It has been a long-standing precept of the Vietnam government to devise a legal framework conducive to attracting highly talented foreign students and professionals to compete in the Vietnam marketplace, the Deputy Minister told VOV in a recent interview.
The emergence of the AEC among the 10 member nations of Brunei, Cambodia, Indonesia, Laos, Malaysia, Myanmar, Philippines, Singapore, Thailand and Vietnam created a new economy, the globe’s seventh largest, 625 million people strong.
A core tenet of the AEC, said Deputy Minister Ga, is the free flow of skilled workers and three groupings of arrangements to this effect have already been given effect, to at least some limited extent.
The first are the mutual recognition arrangements (MRAs), for which Vietnam has agreed to recognize the education, experience, licenses, or certifications obtained in any of the AEC countries for the engineering, nursing, surveying, architecture, medicine, dentistry, tourism and accounting professions.
The second arrangements pertain to the streamlined visa and employment preferences that the Vietnam government affords professionals and skilled workers engaged in cross-border trade.
Last of all, are the arrangements related to enhancing cooperation among government funded universities in the AEC aimed at increasing the mobility of both students and university faculty throughout the region.
It is important to emphasize, said Deputy Minister Ga, that the target of having the free flow of labour in the AEC applies singularly to skilled workers and does not extend to those semi- or unskilled.
Vietnamese needn’t fret that the nation’s economy will become inundated with cheap unskilled or uneducated workers from other ASEAN countries thus pushing tens of millions of workers out of their jobs.
However, there could be a relatively large inflow of workers at the senior to mid-level management level or professionals with great competence in, for example, segments of the economy such as tourism.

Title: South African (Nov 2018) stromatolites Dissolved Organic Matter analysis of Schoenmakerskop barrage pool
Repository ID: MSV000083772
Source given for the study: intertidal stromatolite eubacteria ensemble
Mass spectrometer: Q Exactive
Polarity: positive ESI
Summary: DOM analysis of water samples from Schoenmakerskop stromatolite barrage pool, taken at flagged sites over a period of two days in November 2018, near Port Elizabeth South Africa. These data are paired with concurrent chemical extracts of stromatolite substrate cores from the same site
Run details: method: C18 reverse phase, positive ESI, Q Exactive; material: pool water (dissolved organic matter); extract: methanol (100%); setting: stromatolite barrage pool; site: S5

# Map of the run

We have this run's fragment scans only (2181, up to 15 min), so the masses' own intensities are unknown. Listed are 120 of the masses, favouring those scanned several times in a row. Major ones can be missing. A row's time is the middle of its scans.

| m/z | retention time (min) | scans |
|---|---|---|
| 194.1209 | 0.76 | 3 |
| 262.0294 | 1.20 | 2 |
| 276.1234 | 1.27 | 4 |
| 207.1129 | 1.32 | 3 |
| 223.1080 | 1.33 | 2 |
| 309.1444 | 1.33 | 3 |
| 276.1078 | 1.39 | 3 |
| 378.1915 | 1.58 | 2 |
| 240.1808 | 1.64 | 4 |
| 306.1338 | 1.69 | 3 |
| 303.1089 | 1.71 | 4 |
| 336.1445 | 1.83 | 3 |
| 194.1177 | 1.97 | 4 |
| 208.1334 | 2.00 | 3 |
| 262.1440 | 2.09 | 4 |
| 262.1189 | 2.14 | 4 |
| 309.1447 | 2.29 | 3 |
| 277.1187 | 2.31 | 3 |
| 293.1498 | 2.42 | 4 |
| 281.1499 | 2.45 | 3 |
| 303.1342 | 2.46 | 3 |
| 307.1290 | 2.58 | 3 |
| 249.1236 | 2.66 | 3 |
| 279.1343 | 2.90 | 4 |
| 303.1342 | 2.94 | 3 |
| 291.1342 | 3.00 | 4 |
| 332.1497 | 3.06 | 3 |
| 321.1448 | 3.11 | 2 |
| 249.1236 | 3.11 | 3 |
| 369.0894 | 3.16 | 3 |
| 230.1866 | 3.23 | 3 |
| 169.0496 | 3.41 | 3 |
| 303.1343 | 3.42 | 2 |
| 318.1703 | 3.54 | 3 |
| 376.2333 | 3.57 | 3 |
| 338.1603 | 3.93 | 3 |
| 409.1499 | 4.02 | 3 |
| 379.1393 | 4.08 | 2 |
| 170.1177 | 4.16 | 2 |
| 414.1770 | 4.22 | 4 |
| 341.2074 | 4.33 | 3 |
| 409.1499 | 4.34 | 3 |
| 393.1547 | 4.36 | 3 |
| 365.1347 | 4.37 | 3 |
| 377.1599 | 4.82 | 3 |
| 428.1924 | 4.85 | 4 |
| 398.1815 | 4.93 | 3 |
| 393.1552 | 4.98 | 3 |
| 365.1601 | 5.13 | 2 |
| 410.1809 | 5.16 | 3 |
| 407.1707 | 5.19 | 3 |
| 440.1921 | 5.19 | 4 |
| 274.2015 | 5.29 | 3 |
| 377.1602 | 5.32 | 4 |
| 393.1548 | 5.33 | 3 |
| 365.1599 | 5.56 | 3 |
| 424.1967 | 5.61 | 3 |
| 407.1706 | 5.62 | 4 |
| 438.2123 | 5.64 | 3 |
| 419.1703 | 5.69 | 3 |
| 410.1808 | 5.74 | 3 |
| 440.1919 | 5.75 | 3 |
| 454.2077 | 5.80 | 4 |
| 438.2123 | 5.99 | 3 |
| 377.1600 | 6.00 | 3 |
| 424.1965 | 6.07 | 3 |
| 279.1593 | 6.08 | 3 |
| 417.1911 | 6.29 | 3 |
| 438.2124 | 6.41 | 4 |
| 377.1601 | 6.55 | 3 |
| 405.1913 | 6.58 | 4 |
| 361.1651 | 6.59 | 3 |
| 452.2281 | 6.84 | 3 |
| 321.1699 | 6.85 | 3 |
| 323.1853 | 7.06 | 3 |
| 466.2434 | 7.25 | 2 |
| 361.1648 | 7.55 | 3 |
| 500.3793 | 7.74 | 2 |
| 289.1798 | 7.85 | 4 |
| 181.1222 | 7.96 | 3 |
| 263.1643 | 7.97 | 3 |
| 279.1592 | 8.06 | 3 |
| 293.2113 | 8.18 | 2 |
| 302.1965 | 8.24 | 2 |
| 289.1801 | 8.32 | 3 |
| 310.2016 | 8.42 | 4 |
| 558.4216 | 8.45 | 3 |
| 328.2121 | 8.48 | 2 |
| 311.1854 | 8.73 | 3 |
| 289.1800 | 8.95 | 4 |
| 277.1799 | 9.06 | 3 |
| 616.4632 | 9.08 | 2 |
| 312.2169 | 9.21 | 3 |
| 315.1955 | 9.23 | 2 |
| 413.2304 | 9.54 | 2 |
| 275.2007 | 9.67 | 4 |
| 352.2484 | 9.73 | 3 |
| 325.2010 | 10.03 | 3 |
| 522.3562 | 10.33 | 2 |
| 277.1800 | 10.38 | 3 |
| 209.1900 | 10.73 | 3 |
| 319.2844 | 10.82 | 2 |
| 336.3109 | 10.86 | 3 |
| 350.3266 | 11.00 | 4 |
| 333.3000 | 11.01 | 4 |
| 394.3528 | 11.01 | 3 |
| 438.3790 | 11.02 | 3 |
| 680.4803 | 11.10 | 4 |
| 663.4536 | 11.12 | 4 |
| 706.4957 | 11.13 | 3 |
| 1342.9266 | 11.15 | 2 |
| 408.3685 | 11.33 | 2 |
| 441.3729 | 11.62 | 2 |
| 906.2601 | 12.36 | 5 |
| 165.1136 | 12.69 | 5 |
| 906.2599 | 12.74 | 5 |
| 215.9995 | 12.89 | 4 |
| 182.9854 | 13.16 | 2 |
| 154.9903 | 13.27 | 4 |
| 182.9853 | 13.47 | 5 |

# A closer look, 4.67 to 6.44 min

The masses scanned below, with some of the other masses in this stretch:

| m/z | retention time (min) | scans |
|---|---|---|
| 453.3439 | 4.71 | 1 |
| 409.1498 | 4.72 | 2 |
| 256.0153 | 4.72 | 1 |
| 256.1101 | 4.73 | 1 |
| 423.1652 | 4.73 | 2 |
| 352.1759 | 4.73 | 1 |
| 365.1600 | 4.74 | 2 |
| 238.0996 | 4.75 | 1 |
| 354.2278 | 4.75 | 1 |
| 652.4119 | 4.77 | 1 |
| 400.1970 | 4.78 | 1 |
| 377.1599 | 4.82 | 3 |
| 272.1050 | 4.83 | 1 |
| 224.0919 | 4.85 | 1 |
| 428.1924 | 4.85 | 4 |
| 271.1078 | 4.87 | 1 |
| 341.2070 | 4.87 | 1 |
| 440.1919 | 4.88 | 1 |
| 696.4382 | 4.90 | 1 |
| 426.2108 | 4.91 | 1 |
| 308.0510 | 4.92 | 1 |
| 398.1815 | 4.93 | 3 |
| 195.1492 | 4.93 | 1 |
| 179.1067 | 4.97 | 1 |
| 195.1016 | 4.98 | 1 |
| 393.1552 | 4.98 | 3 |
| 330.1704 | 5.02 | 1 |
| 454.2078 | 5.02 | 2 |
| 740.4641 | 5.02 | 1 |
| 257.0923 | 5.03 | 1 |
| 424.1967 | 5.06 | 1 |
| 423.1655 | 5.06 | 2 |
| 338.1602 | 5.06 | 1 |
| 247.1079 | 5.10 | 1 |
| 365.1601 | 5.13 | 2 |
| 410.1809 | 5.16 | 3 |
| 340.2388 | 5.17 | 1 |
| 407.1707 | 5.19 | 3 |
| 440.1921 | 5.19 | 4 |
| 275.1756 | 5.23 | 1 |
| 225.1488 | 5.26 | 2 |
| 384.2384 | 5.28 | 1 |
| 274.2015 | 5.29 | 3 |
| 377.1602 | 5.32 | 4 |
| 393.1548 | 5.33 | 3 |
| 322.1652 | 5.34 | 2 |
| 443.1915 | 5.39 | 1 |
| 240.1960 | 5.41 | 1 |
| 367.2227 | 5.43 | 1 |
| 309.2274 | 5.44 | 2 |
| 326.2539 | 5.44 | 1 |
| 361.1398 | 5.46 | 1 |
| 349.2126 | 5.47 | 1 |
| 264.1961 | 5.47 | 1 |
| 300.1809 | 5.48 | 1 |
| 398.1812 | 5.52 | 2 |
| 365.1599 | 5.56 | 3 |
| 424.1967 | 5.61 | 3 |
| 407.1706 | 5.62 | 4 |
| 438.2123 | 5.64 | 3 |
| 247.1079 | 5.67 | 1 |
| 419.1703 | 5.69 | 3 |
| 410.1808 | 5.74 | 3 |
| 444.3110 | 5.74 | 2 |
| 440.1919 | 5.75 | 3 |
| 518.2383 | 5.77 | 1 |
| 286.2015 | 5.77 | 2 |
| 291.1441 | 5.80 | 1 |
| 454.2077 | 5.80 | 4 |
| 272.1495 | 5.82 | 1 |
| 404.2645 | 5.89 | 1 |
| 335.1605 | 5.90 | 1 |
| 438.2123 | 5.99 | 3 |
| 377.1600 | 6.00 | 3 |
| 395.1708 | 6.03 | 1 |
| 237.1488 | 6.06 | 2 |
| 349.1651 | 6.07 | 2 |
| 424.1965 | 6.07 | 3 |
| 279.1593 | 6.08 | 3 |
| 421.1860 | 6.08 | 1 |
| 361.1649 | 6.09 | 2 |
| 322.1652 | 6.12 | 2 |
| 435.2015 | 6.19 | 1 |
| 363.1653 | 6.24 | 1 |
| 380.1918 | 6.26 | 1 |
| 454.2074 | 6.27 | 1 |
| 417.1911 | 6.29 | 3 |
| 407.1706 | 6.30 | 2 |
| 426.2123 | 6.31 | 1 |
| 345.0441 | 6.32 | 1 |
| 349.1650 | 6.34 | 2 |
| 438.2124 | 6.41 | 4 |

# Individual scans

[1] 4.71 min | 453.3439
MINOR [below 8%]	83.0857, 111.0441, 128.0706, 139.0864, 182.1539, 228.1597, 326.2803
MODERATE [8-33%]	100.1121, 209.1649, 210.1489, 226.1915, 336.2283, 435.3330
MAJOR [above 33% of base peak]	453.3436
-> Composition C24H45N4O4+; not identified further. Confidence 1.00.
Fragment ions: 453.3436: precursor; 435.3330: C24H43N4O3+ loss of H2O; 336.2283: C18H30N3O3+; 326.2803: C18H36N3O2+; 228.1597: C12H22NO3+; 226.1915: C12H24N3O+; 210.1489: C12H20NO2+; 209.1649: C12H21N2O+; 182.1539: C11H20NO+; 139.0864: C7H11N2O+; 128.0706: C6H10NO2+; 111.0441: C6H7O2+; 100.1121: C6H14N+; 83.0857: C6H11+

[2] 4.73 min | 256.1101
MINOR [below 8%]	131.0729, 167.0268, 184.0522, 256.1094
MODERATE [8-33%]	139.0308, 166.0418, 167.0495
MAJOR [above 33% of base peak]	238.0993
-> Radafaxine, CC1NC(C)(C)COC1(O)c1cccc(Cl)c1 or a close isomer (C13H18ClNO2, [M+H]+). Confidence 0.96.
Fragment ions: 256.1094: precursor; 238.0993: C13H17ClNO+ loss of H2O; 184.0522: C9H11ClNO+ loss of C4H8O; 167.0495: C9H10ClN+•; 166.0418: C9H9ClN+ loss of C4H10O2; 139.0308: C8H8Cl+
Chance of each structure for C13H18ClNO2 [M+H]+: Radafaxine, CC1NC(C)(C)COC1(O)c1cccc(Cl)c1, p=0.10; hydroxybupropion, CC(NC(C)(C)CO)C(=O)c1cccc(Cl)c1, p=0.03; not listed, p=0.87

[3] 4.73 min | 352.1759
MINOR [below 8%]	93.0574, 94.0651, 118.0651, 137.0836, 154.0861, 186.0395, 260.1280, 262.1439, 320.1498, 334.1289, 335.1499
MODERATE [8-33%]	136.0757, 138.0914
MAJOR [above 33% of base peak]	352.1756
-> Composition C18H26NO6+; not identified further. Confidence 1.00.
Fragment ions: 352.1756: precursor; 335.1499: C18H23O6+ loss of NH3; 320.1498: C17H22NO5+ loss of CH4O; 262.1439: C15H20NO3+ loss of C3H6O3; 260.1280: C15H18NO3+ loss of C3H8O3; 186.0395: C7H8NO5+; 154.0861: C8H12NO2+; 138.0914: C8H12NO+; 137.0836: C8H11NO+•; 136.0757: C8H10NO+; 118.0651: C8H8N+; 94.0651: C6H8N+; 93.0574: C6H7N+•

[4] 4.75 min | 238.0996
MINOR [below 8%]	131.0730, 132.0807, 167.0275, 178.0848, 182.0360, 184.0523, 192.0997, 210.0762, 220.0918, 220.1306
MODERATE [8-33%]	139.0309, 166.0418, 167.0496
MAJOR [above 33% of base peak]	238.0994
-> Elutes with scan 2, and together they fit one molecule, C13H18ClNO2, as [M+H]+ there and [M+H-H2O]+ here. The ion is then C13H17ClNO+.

The creation of this wider talent pool should have a positive influence on both the private and public sectors of the economy as skilled foreigners can transfer knowledge and experience to their domestic counterparts.
It remains to be seen at this time whether ultimately Vietnam and the AEC will provide fully for the free flow of all skilled labour irrespective of profession. Currently this free flow is only sanctioned for occupations in 12 specifically delineated economic segments.
These priority 12 segments are – tourism, healthcare, logistics, aviation, communication and information, agriculture, wood, rubber, automotive, clothing and textiles, electronics and fishing.
|Deputy Minister of Education and Training Bui Van Ga
Currently, the member nations have only managed to reach MRAs in eight out of the 12 priority segments. However, Deputy Minister Ga pointed out that only in tourism has the free flow of skilled workers been fully implemented.
The other seven segments still need more political debate and research.
There are a host of complex issues such as minimum years of experience requirements, labour market tests, pre-employment requirements, health clearances and numerous other domestic immigration and professional matters that still remain to be addressed by the respective governments of AEC members.
It should also be noted, Deputy Minister Ga emphasized, that the best estimates are that 87% of all current intra-ASEAN migrant workers are low-skilled workers who do not fall into any of the 12 priority categories.
As such, their employment is largely unaffected by the AEC laws and regulations that are applicable to only skilled workers.
There is some legitimacy to the concerns of many that a ‘brain drain’ of highly educated workers away from other AEC members to Vietnam, particularly those with good English language communication and other interpersonal skills could occur.
Everyone in the government is acutely aware that Vietnamese foreign language skills are substandard when compared to other AEC member nations and the government is actively pursuing a number of alternatives to rectify the imbalance.
All in all, it will require some real effort, substantial reform and considerable time before the ASEAN region will see the free flow of skilled labour in the 12 priority segments come to fruition.
The list of reasons why the AEC is unlikely to move quickly to further facilitate the movement of all workers – not just skilled workers – is a long one, said Deputy Minister Ga.
However, the focus should be on the opportunities the AEC will now provide – the wider talent pool, increased mobility for certain professionals – that will most certainly serve as a catalyst for further positive change for the nation as a whole.